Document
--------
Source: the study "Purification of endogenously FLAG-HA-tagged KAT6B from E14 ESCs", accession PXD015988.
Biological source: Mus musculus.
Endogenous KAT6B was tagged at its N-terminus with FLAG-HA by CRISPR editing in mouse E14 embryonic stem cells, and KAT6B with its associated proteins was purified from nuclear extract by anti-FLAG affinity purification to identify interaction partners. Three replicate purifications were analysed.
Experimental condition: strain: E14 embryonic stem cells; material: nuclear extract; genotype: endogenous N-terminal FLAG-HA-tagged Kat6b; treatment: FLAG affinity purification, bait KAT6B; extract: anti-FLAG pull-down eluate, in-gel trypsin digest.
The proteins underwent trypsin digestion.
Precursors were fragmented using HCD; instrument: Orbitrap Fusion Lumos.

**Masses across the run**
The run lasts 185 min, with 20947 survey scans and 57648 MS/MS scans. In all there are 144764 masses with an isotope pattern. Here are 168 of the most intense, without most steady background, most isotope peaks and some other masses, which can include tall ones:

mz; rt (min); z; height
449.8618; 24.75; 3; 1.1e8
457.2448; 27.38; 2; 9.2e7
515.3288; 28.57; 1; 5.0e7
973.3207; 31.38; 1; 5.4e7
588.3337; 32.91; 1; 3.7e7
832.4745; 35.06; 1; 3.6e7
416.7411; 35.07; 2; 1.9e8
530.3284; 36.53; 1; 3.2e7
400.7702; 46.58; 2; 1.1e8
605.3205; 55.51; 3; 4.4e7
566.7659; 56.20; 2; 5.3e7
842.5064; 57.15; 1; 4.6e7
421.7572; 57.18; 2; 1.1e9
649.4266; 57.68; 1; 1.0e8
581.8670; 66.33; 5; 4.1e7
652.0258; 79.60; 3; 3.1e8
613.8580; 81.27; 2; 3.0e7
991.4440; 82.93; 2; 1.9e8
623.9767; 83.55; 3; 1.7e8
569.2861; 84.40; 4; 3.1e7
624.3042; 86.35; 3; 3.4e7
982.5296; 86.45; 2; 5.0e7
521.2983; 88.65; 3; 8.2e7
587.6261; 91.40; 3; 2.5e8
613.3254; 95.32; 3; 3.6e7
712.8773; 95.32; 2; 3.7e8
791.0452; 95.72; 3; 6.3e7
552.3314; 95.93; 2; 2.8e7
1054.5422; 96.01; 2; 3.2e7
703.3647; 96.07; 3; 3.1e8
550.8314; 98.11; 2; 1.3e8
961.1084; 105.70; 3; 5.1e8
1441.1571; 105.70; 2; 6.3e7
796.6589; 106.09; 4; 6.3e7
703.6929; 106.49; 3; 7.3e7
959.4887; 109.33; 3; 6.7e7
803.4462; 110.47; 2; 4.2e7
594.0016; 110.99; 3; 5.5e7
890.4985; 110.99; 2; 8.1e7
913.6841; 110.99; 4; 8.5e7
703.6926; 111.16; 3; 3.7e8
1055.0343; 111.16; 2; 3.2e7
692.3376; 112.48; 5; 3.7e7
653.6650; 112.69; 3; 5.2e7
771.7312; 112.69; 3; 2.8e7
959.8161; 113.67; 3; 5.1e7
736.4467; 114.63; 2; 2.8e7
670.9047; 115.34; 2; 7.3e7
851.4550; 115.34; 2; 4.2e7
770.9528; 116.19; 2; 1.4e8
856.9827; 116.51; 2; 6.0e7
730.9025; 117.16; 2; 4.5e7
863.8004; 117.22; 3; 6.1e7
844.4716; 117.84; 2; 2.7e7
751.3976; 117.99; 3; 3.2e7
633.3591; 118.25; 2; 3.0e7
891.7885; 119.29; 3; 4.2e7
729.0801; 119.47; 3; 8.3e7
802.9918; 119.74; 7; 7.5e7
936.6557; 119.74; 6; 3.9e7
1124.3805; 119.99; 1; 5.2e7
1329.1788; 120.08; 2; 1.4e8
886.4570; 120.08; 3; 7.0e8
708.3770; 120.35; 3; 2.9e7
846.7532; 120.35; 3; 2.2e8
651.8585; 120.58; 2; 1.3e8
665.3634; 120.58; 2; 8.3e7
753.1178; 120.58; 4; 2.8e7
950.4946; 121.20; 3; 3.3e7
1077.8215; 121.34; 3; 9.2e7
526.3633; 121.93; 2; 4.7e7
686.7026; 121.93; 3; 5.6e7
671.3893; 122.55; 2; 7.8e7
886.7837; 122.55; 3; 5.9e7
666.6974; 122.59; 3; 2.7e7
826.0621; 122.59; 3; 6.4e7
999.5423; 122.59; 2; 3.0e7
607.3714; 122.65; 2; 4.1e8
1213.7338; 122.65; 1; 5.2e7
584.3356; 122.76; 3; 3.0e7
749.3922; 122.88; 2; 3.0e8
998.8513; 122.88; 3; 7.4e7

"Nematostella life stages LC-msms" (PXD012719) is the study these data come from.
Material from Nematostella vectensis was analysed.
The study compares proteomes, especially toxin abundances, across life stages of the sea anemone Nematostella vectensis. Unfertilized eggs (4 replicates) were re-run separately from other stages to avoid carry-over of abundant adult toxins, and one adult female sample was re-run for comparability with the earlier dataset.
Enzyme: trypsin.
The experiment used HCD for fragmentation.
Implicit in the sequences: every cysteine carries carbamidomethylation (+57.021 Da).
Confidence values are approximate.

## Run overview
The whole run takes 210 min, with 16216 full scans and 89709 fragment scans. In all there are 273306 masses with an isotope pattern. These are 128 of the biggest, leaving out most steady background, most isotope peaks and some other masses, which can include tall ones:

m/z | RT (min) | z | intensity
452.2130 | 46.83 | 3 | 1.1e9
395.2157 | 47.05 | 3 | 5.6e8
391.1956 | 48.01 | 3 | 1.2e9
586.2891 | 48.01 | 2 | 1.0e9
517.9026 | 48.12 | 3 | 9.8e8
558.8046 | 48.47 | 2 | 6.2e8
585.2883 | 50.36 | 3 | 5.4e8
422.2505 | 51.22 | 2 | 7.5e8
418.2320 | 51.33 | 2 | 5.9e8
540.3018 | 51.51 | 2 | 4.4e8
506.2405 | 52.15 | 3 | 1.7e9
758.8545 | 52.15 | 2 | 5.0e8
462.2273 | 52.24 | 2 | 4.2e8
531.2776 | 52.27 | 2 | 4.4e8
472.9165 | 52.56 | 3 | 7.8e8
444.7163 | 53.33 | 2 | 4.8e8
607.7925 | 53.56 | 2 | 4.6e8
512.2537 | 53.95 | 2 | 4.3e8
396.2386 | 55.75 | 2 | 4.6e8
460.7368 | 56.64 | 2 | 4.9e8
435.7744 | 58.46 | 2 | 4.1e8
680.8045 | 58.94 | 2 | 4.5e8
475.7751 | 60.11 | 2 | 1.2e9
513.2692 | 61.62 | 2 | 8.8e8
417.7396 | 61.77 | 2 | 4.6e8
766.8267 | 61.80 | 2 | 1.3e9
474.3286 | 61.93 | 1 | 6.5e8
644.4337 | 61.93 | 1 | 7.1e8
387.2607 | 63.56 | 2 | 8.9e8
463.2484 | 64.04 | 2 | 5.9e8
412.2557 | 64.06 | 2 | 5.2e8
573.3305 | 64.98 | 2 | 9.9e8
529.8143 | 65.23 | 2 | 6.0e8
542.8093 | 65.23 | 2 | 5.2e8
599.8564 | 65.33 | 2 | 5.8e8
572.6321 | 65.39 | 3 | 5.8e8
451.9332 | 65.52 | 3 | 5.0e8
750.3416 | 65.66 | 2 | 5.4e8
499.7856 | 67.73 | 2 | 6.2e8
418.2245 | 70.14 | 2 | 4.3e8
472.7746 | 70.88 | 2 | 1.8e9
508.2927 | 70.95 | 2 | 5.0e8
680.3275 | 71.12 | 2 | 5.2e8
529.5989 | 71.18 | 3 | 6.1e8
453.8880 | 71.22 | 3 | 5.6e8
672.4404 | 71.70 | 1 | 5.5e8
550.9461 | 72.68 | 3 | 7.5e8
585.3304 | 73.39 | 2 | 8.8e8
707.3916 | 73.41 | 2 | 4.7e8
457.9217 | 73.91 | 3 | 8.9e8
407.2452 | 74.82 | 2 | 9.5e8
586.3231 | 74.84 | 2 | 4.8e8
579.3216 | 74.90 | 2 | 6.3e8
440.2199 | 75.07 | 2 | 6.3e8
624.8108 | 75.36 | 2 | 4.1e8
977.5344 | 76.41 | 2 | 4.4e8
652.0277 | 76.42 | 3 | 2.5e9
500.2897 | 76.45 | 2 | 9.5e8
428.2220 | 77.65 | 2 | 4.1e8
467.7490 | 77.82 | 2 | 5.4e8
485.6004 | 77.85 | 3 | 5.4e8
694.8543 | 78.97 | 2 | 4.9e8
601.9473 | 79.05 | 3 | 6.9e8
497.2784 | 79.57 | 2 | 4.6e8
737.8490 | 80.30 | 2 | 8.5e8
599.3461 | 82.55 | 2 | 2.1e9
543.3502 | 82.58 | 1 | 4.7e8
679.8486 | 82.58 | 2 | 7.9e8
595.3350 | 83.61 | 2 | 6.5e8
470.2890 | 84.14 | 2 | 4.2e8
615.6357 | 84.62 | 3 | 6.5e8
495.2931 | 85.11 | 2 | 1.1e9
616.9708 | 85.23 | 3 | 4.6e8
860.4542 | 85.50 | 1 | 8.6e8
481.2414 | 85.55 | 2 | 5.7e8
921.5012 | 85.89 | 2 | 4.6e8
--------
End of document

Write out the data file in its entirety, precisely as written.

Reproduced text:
Source: the study "Purification of endogenously FLAG-HA-tagged KAT6B from E14 ESCs", accession PXD015988.
Biological source: Mus musculus.
Endogenous KAT6B was tagged at its N-terminus with FLAG-HA by CRISPR editing in mouse E14 embryonic stem cells, and KAT6B with its associated proteins was purified from nuclear extract by anti-FLAG affinity purification to identify interaction partners. Three replicate purifications were analysed.
Experimental condition: strain: E14 embryonic stem cells; material: nuclear extract; genotype: endogenous N-terminal FLAG-HA-tagged Kat6b; treatment: FLAG affinity purification, bait KAT6B; extract: anti-FLAG pull-down eluate, in-gel trypsin digest.
The proteins underwent trypsin digestion.
Precursors were fragmented using HCD; instrument: Orbitrap Fusion Lumos.

**Masses across the run**
The run lasts 185 min, with 20947 survey scans and 57648 MS/MS scans. In all there are 144764 masses with an isotope pattern. Here are 168 of the most intense, without most steady background, most isotope peaks and some other masses, which can include tall ones:

mz; rt (min); z; height
449.8618; 24.75; 3; 1.1e8
457.2448; 27.38; 2; 9.2e7
515.3288; 28.57; 1; 5.0e7
973.3207; 31.38; 1; 5.4e7
588.3337; 32.91; 1; 3.7e7
832.4745; 35.06; 1; 3.6e7
416.7411; 35.07; 2; 1.9e8
530.3284; 36.53; 1; 3.2e7
400.7702; 46.58; 2; 1.1e8
605.3205; 55.51; 3; 4.4e7
566.7659; 56.20; 2; 5.3e7
842.5064; 57.15; 1; 4.6e7
421.7572; 57.18; 2; 1.1e9
649.4266; 57.68; 1; 1.0e8
581.8670; 66.33; 5; 4.1e7
652.0258; 79.60; 3; 3.1e8
613.8580; 81.27; 2; 3.0e7
991.4440; 82.93; 2; 1.9e8
623.9767; 83.55; 3; 1.7e8
569.2861; 84.40; 4; 3.1e7
624.3042; 86.35; 3; 3.4e7
982.5296; 86.45; 2; 5.0e7
521.2983; 88.65; 3; 8.2e7
587.6261; 91.40; 3; 2.5e8
613.3254; 95.32; 3; 3.6e7
712.8773; 95.32; 2; 3.7e8
791.0452; 95.72; 3; 6.3e7
552.3314; 95.93; 2; 2.8e7
1054.5422; 96.01; 2; 3.2e7
703.3647; 96.07; 3; 3.1e8
550.8314; 98.11; 2; 1.3e8
961.1084; 105.70; 3; 5.1e8
1441.1571; 105.70; 2; 6.3e7
796.6589; 106.09; 4; 6.3e7
703.6929; 106.49; 3; 7.3e7
959.4887; 109.33; 3; 6.7e7
803.4462; 110.47; 2; 4.2e7
594.0016; 110.99; 3; 5.5e7
890.4985; 110.99; 2; 8.1e7
913.6841; 110.99; 4; 8.5e7
703.6926; 111.16; 3; 3.7e8
1055.0343; 111.16; 2; 3.2e7
692.3376; 112.48; 5; 3.7e7
653.6650; 112.69; 3; 5.2e7
771.7312; 112.69; 3; 2.8e7
959.8161; 113.67; 3; 5.1e7
736.4467; 114.63; 2; 2.8e7
670.9047; 115.34; 2; 7.3e7
851.4550; 115.34; 2; 4.2e7
770.9528; 116.19; 2; 1.4e8
856.9827; 116.51; 2; 6.0e7
730.9025; 117.16; 2; 4.5e7
863.8004; 117.22; 3; 6.1e7
844.4716; 117.84; 2; 2.7e7
751.3976; 117.99; 3; 3.2e7
633.3591; 118.25; 2; 3.0e7
891.7885; 119.29; 3; 4.2e7
729.0801; 119.47; 3; 8.3e7
802.9918; 119.74; 7; 7.5e7
936.6557; 119.74; 6; 3.9e7
1124.3805; 119.99; 1; 5.2e7
1329.1788; 120.08; 2; 1.4e8
886.4570; 120.08; 3; 7.0e8
708.3770; 120.35; 3; 2.9e7
846.7532; 120.35; 3; 2.2e8
651.8585; 120.58; 2; 1.3e8
665.3634; 120.58; 2; 8.3e7
753.1178; 120.58; 4; 2.8e7
950.4946; 121.20; 3; 3.3e7
1077.8215; 121.34; 3; 9.2e7
526.3633; 121.93; 2; 4.7e7
686.7026; 121.93; 3; 5.6e7
671.3893; 122.55; 2; 7.8e7
886.7837; 122.55; 3; 5.9e7
666.6974; 122.59; 3; 2.7e7
826.0621; 122.59; 3; 6.4e7
999.5423; 122.59; 2; 3.0e7
607.3714; 122.65; 2; 4.1e8
1213.7338; 122.65; 1; 5.2e7
584.3356; 122.76; 3; 3.0e7
749.3922; 122.88; 2; 3.0e8
998.8513; 122.88; 3; 7.4e7

"Nematostella life stages LC-msms" (PXD012719) is the study these data come from.
Material from Nematostella vectensis was analysed.
The study compares proteomes, especially toxin abundances, across life stages of the sea anemone Nematostella vectensis. Unfertilized eggs (4 replicates) were re-run separately from other stages to avoid carry-over of abundant adult toxins, and one adult female sample was re-run for comparability with the earlier dataset.
Enzyme: trypsin.
The experiment used HCD for fragmentation.
Implicit in the sequences: every cysteine carries carbamidomethylation (+57.021 Da).
Confidence values are approximate.

## Run overview
The whole run takes 210 min, with 16216 full scans and 89709 fragment scans. In all there are 273306 masses with an isotope pattern. These are 128 of the biggest, leaving out most steady background, most isotope peaks and some other masses, which can include tall ones:

m/z | RT (min) | z | intensity
452.2130 | 46.83 | 3 | 1.1e9
395.2157 | 47.05 | 3 | 5.6e8
391.1956 | 48.01 | 3 | 1.2e9
586.2891 | 48.01 | 2 | 1.0e9
517.9026 | 48.12 | 3 | 9.8e8
558.8046 | 48.47 | 2 | 6.2e8
585.2883 | 50.36 | 3 | 5.4e8
422.2505 | 51.22 | 2 | 7.5e8
418.2320 | 51.33 | 2 | 5.9e8
540.3018 | 51.51 | 2 | 4.4e8
506.2405 | 52.15 | 3 | 1.7e9
758.8545 | 52.15 | 2 | 5.0e8
462.2273 | 52.24 | 2 | 4.2e8
531.2776 | 52.27 | 2 | 4.4e8
472.9165 | 52.56 | 3 | 7.8e8
444.7163 | 53.33 | 2 | 4.8e8
607.7925 | 53.56 | 2 | 4.6e8
512.2537 | 53.95 | 2 | 4.3e8
396.2386 | 55.75 | 2 | 4.6e8
460.7368 | 56.64 | 2 | 4.9e8
435.7744 | 58.46 | 2 | 4.1e8
680.8045 | 58.94 | 2 | 4.5e8
475.7751 | 60.11 | 2 | 1.2e9
513.2692 | 61.62 | 2 | 8.8e8
417.7396 | 61.77 | 2 | 4.6e8
766.8267 | 61.80 | 2 | 1.3e9
474.3286 | 61.93 | 1 | 6.5e8
644.4337 | 61.93 | 1 | 7.1e8
387.2607 | 63.56 | 2 | 8.9e8
463.2484 | 64.04 | 2 | 5.9e8
412.2557 | 64.06 | 2 | 5.2e8
573.3305 | 64.98 | 2 | 9.9e8
529.8143 | 65.23 | 2 | 6.0e8
542.8093 | 65.23 | 2 | 5.2e8
599.8564 | 65.33 | 2 | 5.8e8
572.6321 | 65.39 | 3 | 5.8e8
451.9332 | 65.52 | 3 | 5.0e8
750.3416 | 65.66 | 2 | 5.4e8
499.7856 | 67.73 | 2 | 6.2e8
418.2245 | 70.14 | 2 | 4.3e8
472.7746 | 70.88 | 2 | 1.8e9
508.2927 | 70.95 | 2 | 5.0e8
680.3275 | 71.12 | 2 | 5.2e8
529.5989 | 71.18 | 3 | 6.1e8
453.8880 | 71.22 | 3 | 5.6e8
672.4404 | 71.70 | 1 | 5.5e8
550.9461 | 72.68 | 3 | 7.5e8
585.3304 | 73.39 | 2 | 8.8e8
707.3916 | 73.41 | 2 | 4.7e8
457.9217 | 73.91 | 3 | 8.9e8
407.2452 | 74.82 | 2 | 9.5e8
586.3231 | 74.84 | 2 | 4.8e8
579.3216 | 74.90 | 2 | 6.3e8
440.2199 | 75.07 | 2 | 6.3e8
624.8108 | 75.36 | 2 | 4.1e8
977.5344 | 76.41 | 2 | 4.4e8
652.0277 | 76.42 | 3 | 2.5e9
500.2897 | 76.45 | 2 | 9.5e8
428.2220 | 77.65 | 2 | 4.1e8
467.7490 | 77.82 | 2 | 5.4e8
485.6004 | 77.85 | 3 | 5.4e8
694.8543 | 78.97 | 2 | 4.9e8
601.9473 | 79.05 | 3 | 6.9e8
497.2784 | 79.57 | 2 | 4.6e8
737.8490 | 80.30 | 2 | 8.5e8
599.3461 | 82.55 | 2 | 2.1e9
543.3502 | 82.58 | 1 | 4.7e8
679.8486 | 82.58 | 2 | 7.9e8
595.3350 | 83.61 | 2 | 6.5e8
470.2890 | 84.14 | 2 | 4.2e8
615.6357 | 84.62 | 3 | 6.5e8
495.2931 | 85.11 | 2 | 1.1e9
616.9708 | 85.23 | 3 | 4.6e8
860.4542 | 85.50 | 1 | 8.6e8
481.2414 | 85.55 | 2 | 5.7e8
921.5012 | 85.89 | 2 | 4.6e8